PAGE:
Alcohol intoxication reduces communication between two areas of the brain that work together to properly interpret and respond to social signals, according to researchers at the University of Illinois at Chicago College of Medicine.
Their results were published in the September issue of Psychopharmacology.
Previous research has shown that alcohol suppresses activity in the amygdala, the area of the brain responsible for perceiving social cues such as facial expressions.
"Because emotional processing involves both the amygdala and areas of the brain located in the prefrontal cortex responsible for cognition and modulation of behavior, we wanted to see if there were any alterations in the functional connectivity or communication between these two brain regions that might underlie alcohol's effects," said K. Luan Phan, UIC professor of psychiatry.'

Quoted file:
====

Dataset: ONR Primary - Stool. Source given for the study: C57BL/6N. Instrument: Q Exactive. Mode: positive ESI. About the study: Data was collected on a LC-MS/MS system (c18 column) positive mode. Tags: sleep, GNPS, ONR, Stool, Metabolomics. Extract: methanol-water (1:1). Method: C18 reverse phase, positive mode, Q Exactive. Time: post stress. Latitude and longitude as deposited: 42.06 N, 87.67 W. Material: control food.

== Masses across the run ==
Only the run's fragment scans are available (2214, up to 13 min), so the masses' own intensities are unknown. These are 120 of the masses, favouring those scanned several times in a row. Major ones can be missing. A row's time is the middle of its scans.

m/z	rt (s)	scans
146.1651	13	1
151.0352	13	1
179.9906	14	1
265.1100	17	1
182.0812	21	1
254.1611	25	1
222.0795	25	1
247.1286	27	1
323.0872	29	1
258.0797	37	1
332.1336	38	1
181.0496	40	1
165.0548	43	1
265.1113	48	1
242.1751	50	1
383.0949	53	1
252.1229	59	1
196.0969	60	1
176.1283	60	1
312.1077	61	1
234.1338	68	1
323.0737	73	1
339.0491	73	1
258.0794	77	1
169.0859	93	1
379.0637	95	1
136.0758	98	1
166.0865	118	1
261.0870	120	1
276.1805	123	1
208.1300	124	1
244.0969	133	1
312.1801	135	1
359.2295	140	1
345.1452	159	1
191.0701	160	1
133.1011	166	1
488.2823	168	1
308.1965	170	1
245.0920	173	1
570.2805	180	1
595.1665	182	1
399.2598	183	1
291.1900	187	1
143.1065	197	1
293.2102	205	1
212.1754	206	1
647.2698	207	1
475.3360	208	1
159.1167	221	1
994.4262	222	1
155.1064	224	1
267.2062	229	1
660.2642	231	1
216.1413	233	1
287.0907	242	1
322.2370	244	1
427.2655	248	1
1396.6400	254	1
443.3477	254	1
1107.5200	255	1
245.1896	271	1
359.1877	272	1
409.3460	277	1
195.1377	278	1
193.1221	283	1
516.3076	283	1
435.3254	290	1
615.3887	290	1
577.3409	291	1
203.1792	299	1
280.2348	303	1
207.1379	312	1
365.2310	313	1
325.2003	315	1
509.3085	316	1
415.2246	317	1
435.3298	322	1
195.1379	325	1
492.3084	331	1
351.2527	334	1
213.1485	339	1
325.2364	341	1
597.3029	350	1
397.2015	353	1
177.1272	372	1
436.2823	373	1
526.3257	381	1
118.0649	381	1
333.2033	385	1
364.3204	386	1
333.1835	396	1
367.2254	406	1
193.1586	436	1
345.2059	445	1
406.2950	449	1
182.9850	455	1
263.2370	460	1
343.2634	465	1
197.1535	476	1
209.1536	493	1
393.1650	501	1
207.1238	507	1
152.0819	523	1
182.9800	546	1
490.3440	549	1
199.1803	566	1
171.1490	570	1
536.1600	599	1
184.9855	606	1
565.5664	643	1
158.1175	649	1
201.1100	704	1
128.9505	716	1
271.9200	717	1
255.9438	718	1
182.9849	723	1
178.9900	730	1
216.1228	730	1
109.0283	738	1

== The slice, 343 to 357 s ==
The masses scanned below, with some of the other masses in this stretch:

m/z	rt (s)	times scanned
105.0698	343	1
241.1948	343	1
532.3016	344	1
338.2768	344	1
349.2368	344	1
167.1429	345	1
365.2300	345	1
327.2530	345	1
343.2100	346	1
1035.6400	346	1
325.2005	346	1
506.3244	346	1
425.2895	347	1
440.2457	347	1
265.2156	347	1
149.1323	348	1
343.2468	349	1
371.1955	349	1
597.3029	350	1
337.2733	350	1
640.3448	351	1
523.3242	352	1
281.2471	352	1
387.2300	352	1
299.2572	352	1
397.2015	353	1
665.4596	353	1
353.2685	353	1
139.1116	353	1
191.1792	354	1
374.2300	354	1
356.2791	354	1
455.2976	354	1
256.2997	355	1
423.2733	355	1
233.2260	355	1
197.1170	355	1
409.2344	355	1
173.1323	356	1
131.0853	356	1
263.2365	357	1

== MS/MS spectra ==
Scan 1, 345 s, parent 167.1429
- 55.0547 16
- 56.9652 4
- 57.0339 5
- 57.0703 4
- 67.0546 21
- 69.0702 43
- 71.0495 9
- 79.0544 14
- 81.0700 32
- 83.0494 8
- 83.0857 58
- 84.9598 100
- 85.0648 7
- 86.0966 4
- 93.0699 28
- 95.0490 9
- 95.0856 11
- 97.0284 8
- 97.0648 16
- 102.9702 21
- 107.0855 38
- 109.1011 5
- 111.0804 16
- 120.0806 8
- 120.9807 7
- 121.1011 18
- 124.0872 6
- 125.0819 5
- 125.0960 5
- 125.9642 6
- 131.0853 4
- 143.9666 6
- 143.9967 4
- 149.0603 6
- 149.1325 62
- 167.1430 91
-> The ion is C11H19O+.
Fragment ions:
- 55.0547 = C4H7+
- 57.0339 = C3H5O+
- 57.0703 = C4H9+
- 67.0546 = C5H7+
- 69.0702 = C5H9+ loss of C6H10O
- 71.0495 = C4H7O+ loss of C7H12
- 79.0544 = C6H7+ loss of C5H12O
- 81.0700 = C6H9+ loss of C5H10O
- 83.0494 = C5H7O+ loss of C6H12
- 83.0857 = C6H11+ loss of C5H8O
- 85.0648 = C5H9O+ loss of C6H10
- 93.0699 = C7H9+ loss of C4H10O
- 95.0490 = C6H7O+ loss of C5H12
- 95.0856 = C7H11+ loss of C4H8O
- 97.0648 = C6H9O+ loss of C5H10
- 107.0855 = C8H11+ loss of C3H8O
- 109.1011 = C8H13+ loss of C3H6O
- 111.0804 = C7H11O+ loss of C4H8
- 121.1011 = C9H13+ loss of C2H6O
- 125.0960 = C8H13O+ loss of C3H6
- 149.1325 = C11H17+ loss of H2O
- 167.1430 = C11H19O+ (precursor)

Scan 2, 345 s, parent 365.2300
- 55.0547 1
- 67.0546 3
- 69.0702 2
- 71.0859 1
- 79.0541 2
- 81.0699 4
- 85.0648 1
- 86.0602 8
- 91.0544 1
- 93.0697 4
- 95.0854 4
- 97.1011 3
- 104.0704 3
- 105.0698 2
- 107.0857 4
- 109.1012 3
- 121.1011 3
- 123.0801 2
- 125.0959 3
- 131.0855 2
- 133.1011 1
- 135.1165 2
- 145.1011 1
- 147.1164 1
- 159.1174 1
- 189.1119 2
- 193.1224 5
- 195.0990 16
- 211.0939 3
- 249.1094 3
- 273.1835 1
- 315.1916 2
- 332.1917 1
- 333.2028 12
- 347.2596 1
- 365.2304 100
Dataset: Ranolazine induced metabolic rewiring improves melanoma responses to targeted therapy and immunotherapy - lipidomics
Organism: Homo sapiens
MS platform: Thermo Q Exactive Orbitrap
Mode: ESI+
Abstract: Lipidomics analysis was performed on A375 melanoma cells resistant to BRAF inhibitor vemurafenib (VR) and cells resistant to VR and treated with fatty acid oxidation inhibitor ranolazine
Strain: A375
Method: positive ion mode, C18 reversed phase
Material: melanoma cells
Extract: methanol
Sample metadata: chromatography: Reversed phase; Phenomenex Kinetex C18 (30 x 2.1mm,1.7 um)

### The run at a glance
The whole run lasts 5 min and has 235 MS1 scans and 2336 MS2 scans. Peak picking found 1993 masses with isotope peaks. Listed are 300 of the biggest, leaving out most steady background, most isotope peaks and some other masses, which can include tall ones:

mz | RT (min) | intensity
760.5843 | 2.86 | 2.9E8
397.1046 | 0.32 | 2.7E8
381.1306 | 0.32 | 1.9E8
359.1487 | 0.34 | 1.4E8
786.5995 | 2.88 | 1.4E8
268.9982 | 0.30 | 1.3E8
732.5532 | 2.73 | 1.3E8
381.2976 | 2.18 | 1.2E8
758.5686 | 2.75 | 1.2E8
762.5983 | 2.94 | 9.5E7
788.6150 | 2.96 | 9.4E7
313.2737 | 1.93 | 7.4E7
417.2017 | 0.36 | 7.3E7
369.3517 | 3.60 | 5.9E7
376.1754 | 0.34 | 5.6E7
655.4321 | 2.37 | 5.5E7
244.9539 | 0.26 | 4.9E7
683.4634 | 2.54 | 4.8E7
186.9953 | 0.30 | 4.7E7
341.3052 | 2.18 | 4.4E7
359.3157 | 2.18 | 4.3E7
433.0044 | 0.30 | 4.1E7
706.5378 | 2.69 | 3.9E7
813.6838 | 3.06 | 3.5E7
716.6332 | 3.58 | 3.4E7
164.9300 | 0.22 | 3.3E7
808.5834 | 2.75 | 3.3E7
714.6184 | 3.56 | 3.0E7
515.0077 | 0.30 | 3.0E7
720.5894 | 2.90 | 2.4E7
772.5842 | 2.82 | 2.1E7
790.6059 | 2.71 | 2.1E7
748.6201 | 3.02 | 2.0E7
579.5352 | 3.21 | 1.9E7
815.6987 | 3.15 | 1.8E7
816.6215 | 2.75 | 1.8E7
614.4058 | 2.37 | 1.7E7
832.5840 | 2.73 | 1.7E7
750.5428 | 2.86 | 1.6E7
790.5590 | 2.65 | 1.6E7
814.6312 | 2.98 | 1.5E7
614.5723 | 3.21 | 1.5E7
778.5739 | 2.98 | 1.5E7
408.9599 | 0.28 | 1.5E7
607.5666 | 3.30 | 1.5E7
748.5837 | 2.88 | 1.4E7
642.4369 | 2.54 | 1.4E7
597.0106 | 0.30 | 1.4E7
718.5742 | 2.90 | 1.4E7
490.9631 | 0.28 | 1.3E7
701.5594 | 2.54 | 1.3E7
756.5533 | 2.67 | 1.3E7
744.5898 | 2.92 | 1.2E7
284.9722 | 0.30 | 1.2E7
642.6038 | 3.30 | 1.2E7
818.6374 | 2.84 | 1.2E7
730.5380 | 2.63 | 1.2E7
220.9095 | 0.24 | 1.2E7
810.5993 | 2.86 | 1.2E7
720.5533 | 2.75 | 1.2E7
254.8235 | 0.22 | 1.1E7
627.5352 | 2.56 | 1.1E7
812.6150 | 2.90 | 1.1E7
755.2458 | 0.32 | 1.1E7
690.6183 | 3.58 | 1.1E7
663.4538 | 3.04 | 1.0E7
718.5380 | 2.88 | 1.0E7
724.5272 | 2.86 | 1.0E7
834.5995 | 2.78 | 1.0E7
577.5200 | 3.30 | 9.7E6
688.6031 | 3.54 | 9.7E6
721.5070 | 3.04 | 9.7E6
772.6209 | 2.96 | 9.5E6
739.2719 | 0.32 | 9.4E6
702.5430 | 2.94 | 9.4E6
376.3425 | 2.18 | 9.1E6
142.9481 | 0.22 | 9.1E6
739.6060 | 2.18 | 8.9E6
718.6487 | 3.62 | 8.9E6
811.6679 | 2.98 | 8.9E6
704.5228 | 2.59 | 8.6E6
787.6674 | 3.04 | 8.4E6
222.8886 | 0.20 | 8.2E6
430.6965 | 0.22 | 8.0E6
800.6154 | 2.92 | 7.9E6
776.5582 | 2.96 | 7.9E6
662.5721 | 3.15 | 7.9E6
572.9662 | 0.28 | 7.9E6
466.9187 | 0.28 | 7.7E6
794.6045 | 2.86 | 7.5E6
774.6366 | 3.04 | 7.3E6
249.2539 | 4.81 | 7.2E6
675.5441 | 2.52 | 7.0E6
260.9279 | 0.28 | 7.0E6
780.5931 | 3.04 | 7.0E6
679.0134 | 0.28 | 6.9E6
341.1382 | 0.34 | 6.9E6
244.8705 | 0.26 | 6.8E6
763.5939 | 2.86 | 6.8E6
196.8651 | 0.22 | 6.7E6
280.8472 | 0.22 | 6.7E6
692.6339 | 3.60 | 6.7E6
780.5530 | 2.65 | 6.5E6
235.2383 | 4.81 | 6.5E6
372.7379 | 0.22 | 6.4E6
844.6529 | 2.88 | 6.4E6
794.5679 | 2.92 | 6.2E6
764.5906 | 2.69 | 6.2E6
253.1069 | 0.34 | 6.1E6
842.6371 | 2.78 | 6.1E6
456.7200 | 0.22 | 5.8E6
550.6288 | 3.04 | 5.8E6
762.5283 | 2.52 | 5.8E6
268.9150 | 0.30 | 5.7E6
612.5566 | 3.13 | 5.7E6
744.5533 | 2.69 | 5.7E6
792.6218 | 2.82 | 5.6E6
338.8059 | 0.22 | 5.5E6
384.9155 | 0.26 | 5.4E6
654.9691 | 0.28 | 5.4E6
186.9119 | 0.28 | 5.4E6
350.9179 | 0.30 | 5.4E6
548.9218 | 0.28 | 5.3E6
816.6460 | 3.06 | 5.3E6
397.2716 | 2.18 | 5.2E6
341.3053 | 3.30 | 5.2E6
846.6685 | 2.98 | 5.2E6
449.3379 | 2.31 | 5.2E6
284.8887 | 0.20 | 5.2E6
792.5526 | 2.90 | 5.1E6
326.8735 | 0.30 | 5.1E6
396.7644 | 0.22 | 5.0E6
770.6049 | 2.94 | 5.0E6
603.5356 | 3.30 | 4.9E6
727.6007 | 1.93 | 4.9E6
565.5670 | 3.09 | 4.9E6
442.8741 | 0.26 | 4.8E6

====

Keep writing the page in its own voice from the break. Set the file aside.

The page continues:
Phan and colleagues examined alcohol's effects on connectivity between the amygdala and the prefrontal cortex during the processing of emotional stimuli - photographs of happy, fearful and angry faces - using functional magnetic resonance imaging, or fMRI, an imaging technique that allows researchers to see which areas of the brain are active during the performance of various tasks.
Participants were 12 heavy social drinkers (10 men, two women) with an average age of 23. Their reported average of 7.8 binge drinking episodes per month - defined as consuming five or more drinks for men, and four or more drinks for women -put them at high risk for developing alcohol dependence.
The participants were given a beverage containing either a high dose of alcohol (16 percent) or placebo. They then had an fMRI scan as they tried to match photographs of faces with the same expression.
They were shown three faces on a screen - one at the top and two at the bottom — and were asked to pick the face on the bottom showing the same emotion as the one on top. The faces were angry, fearful, happy or neutral.